Sunday Puzzle: Flipping R's To S's Listener Richard McCurdy of Sherman Oaks, Calif., plays this week's puzzle with New York Times puzzlemaster Will Shortz.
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Sunday Puzzle: Flipping R's To S's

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Sunday Puzzle: Flipping R's To S's

Sunday Puzzle: Flipping R's To S's

Sunday Puzzle: Flipping R's To S's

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  • <iframe src="https://www.npr.org/player/embed/763085688/763162174" width="100%" height="290" frameborder="0" scrolling="no" title="NPR embedded audio player">
  • Transcript

Sunday Puzzle NPR hide caption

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Sunday Puzzle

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On-air challenge: I'm going to give you clues for two words. The first word has an R somewhere within it. Change the R to two S's, and you'll get a new word that answers the second clue.

Example: Female horses / Roman Catholic services --> MARES, MASSES

1. Singer who starred in "Moonstruck" / Game on a 64-square board

2. Tiny opening in the skin / Group helping a sheriff

3. Kitchen surface that stools might be next to / Noblewoman

4. Cry on a golf course / Choreographer Bob

5. State as fact / Having fallen in social status (from the French)

6. German painter Albrecht / Coercion

7. The U.S. flag is called "Old ___" / Photo with a shiny surface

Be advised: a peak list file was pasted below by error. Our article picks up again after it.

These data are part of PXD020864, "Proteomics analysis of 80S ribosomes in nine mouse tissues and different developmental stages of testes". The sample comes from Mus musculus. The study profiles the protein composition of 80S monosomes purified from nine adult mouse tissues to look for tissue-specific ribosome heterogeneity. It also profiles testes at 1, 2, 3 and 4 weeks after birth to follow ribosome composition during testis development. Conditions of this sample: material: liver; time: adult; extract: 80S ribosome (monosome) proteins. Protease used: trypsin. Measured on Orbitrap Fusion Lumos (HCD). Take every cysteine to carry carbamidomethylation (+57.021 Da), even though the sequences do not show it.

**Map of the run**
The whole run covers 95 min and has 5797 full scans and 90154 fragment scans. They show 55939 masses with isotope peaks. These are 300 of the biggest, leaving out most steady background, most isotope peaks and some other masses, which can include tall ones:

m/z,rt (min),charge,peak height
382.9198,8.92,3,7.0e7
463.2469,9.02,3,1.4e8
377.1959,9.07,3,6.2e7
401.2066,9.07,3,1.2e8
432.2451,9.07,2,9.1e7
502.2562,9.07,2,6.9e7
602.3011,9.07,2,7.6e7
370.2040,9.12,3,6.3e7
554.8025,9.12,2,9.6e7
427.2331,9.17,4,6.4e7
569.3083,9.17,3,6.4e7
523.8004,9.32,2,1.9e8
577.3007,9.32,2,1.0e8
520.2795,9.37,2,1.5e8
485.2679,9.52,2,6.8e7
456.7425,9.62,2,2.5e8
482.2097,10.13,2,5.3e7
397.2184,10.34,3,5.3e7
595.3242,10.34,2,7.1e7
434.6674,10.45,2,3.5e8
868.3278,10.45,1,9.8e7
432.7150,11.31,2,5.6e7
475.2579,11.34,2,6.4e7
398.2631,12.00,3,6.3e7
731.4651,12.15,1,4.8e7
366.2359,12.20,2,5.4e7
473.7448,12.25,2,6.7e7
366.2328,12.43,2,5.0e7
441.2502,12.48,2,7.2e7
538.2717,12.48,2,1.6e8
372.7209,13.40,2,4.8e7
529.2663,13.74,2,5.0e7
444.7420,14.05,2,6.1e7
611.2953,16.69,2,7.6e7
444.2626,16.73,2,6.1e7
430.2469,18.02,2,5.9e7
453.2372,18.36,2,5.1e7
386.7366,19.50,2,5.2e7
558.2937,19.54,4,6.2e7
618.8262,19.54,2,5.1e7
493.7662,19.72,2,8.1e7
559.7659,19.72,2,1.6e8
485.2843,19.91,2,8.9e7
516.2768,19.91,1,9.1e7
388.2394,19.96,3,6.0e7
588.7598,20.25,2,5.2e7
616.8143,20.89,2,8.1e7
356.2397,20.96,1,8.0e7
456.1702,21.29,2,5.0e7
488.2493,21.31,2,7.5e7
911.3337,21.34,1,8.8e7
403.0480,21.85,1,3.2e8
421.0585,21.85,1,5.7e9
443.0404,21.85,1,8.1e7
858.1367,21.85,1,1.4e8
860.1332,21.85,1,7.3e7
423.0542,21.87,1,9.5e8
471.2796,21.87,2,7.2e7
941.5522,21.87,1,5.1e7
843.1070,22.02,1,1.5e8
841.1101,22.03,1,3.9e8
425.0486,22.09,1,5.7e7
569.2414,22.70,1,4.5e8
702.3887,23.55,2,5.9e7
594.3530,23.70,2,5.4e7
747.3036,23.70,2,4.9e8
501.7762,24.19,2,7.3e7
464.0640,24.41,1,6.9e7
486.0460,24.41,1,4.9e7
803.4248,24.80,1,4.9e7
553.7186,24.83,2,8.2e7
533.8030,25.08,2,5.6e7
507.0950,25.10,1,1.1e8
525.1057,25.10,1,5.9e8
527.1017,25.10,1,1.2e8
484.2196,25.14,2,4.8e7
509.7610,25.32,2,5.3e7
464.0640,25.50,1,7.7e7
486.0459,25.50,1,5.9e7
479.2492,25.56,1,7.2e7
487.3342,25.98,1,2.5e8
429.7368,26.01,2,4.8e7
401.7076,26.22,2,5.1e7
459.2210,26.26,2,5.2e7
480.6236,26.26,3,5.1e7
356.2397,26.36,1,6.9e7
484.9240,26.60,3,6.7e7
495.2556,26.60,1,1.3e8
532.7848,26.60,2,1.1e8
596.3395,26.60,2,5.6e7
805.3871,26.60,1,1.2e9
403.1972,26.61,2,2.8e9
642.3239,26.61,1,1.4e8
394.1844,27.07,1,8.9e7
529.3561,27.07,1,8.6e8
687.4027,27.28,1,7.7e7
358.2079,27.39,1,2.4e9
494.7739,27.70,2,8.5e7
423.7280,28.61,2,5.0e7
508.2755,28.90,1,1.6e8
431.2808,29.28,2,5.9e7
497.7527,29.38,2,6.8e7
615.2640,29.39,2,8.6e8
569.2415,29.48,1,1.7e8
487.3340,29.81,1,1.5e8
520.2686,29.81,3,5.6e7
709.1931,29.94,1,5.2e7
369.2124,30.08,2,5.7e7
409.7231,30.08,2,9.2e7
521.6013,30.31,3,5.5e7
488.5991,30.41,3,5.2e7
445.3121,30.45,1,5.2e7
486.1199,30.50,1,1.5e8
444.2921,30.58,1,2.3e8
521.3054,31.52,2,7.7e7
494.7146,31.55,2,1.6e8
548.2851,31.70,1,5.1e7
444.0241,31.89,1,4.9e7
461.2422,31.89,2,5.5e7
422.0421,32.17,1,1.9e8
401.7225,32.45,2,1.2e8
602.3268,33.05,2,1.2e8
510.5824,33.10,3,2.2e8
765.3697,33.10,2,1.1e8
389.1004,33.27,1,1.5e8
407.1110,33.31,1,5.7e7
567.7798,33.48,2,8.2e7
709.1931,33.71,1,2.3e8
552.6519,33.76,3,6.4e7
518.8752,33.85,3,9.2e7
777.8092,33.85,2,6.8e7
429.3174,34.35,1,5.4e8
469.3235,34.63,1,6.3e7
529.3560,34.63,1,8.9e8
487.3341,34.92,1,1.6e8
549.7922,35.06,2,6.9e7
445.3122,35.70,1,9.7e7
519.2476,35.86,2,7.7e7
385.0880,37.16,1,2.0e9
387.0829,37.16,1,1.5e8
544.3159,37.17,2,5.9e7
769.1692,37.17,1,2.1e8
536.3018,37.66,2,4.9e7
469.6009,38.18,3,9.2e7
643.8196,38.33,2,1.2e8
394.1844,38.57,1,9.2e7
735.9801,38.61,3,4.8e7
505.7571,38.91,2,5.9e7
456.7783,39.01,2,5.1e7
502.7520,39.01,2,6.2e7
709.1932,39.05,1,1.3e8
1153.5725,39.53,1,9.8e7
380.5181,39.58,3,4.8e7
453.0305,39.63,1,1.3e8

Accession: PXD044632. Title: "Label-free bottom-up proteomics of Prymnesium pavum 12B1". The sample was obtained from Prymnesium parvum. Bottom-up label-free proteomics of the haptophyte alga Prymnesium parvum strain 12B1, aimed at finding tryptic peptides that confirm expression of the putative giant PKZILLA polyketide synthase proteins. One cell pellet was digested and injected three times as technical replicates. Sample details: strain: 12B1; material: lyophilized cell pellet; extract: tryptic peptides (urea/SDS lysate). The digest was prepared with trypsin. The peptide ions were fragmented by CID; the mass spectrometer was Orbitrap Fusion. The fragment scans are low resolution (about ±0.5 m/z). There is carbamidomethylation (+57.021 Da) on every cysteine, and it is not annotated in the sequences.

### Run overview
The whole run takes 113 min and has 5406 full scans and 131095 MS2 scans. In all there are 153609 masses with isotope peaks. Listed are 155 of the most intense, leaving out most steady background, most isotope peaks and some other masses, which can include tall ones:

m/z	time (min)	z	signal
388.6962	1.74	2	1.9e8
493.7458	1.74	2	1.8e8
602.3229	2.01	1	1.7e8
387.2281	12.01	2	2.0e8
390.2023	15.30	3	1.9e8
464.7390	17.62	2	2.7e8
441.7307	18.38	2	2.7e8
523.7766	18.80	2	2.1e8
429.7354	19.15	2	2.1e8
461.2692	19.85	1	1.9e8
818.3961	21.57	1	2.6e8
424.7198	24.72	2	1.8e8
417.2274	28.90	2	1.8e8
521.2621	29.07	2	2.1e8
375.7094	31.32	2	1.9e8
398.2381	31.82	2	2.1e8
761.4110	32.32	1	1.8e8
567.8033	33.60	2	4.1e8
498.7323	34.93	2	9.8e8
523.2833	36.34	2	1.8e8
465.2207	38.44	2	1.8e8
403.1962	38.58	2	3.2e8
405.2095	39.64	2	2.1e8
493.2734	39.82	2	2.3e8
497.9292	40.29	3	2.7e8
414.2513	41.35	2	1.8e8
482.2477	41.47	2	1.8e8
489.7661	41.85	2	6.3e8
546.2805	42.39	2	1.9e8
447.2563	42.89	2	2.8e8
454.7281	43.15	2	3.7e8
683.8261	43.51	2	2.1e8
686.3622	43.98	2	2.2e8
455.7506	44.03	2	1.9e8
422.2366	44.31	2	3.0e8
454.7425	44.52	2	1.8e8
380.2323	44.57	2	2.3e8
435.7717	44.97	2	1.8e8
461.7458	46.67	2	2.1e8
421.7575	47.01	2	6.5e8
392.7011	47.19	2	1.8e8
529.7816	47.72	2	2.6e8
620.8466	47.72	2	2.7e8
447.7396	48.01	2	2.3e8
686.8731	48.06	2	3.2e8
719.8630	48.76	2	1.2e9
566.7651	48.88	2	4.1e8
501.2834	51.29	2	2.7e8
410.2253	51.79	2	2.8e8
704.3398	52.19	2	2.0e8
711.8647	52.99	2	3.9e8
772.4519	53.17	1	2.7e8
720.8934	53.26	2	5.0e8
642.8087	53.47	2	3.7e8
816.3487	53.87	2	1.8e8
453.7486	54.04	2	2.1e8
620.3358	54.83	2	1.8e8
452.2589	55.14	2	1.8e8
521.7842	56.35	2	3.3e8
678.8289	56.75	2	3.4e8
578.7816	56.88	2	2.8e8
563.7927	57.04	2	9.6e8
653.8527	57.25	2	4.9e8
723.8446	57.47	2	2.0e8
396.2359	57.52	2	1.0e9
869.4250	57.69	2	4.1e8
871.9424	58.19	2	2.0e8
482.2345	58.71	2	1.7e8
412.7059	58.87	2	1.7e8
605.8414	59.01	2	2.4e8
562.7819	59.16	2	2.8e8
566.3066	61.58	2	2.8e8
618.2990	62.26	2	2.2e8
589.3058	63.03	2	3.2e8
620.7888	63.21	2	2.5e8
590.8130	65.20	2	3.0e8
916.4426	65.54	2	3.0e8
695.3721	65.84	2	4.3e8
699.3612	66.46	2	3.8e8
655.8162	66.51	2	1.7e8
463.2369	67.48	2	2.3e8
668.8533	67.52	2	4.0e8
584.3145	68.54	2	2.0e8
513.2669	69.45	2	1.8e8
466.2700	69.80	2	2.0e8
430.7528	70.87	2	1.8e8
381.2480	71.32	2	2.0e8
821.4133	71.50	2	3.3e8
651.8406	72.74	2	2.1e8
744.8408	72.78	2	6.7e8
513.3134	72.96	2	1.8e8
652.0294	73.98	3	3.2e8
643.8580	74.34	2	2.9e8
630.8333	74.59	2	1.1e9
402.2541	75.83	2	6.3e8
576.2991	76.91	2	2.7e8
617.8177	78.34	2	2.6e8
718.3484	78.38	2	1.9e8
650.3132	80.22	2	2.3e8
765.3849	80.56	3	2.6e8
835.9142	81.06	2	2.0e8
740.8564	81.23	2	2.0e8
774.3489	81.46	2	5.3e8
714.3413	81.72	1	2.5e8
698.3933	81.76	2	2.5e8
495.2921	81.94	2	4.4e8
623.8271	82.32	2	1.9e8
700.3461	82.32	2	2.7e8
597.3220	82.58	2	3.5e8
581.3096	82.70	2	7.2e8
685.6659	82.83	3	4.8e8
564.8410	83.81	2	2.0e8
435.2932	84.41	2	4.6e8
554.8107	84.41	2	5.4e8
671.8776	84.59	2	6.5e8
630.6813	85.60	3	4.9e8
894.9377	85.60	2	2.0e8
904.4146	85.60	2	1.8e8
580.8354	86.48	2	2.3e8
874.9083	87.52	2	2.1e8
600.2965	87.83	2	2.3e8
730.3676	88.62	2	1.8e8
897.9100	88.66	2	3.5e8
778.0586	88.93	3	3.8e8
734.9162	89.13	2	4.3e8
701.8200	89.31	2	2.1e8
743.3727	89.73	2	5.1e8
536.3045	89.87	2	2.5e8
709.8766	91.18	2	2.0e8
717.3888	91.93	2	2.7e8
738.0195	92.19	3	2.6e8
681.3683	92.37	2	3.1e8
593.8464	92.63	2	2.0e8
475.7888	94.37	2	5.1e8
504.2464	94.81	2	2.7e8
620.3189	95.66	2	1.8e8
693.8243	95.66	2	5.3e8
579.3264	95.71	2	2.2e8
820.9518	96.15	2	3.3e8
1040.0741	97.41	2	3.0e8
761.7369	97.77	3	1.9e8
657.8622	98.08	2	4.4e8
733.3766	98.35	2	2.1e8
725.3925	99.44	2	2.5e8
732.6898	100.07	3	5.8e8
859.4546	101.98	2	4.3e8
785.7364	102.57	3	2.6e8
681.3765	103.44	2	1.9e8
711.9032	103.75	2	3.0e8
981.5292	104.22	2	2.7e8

8. Cattle thief / Having no corrosion, as metal

9. North or south / Biology lab assignment

Last week's challenge: This challenge comes from listener Joe Becker of Palo Alto, Calif. Name a world capital in 12 letters. If you have the right one, you can rearrange its letters to name two animals — one in three letters and the other in nine. What capital is it, and what are the animals?

Challenge answer: Port-au-Prince (Haiti) --> rat, porcupine

Winner: Richard McCurdy of Sherman Oaks, Calif.

This week's challenge: A tough challenge this week. It comes from listener Tyler Lipscomb of Augusta, Ga. Think of an adjective in five letters in two syllables. The first syllable phonetically sounds like a synonym of the full, five-letter word. And strangely these two words have no letters in common. What words are these?

Submit Your Answer

If you know the answer to next week's challenge, submit it here. Listeners who submit correct answers win a chance to play the on-air puzzle. Important: Include a phone number where we can reach you by Thursday, Sept. 26, at 3 p.m. ET.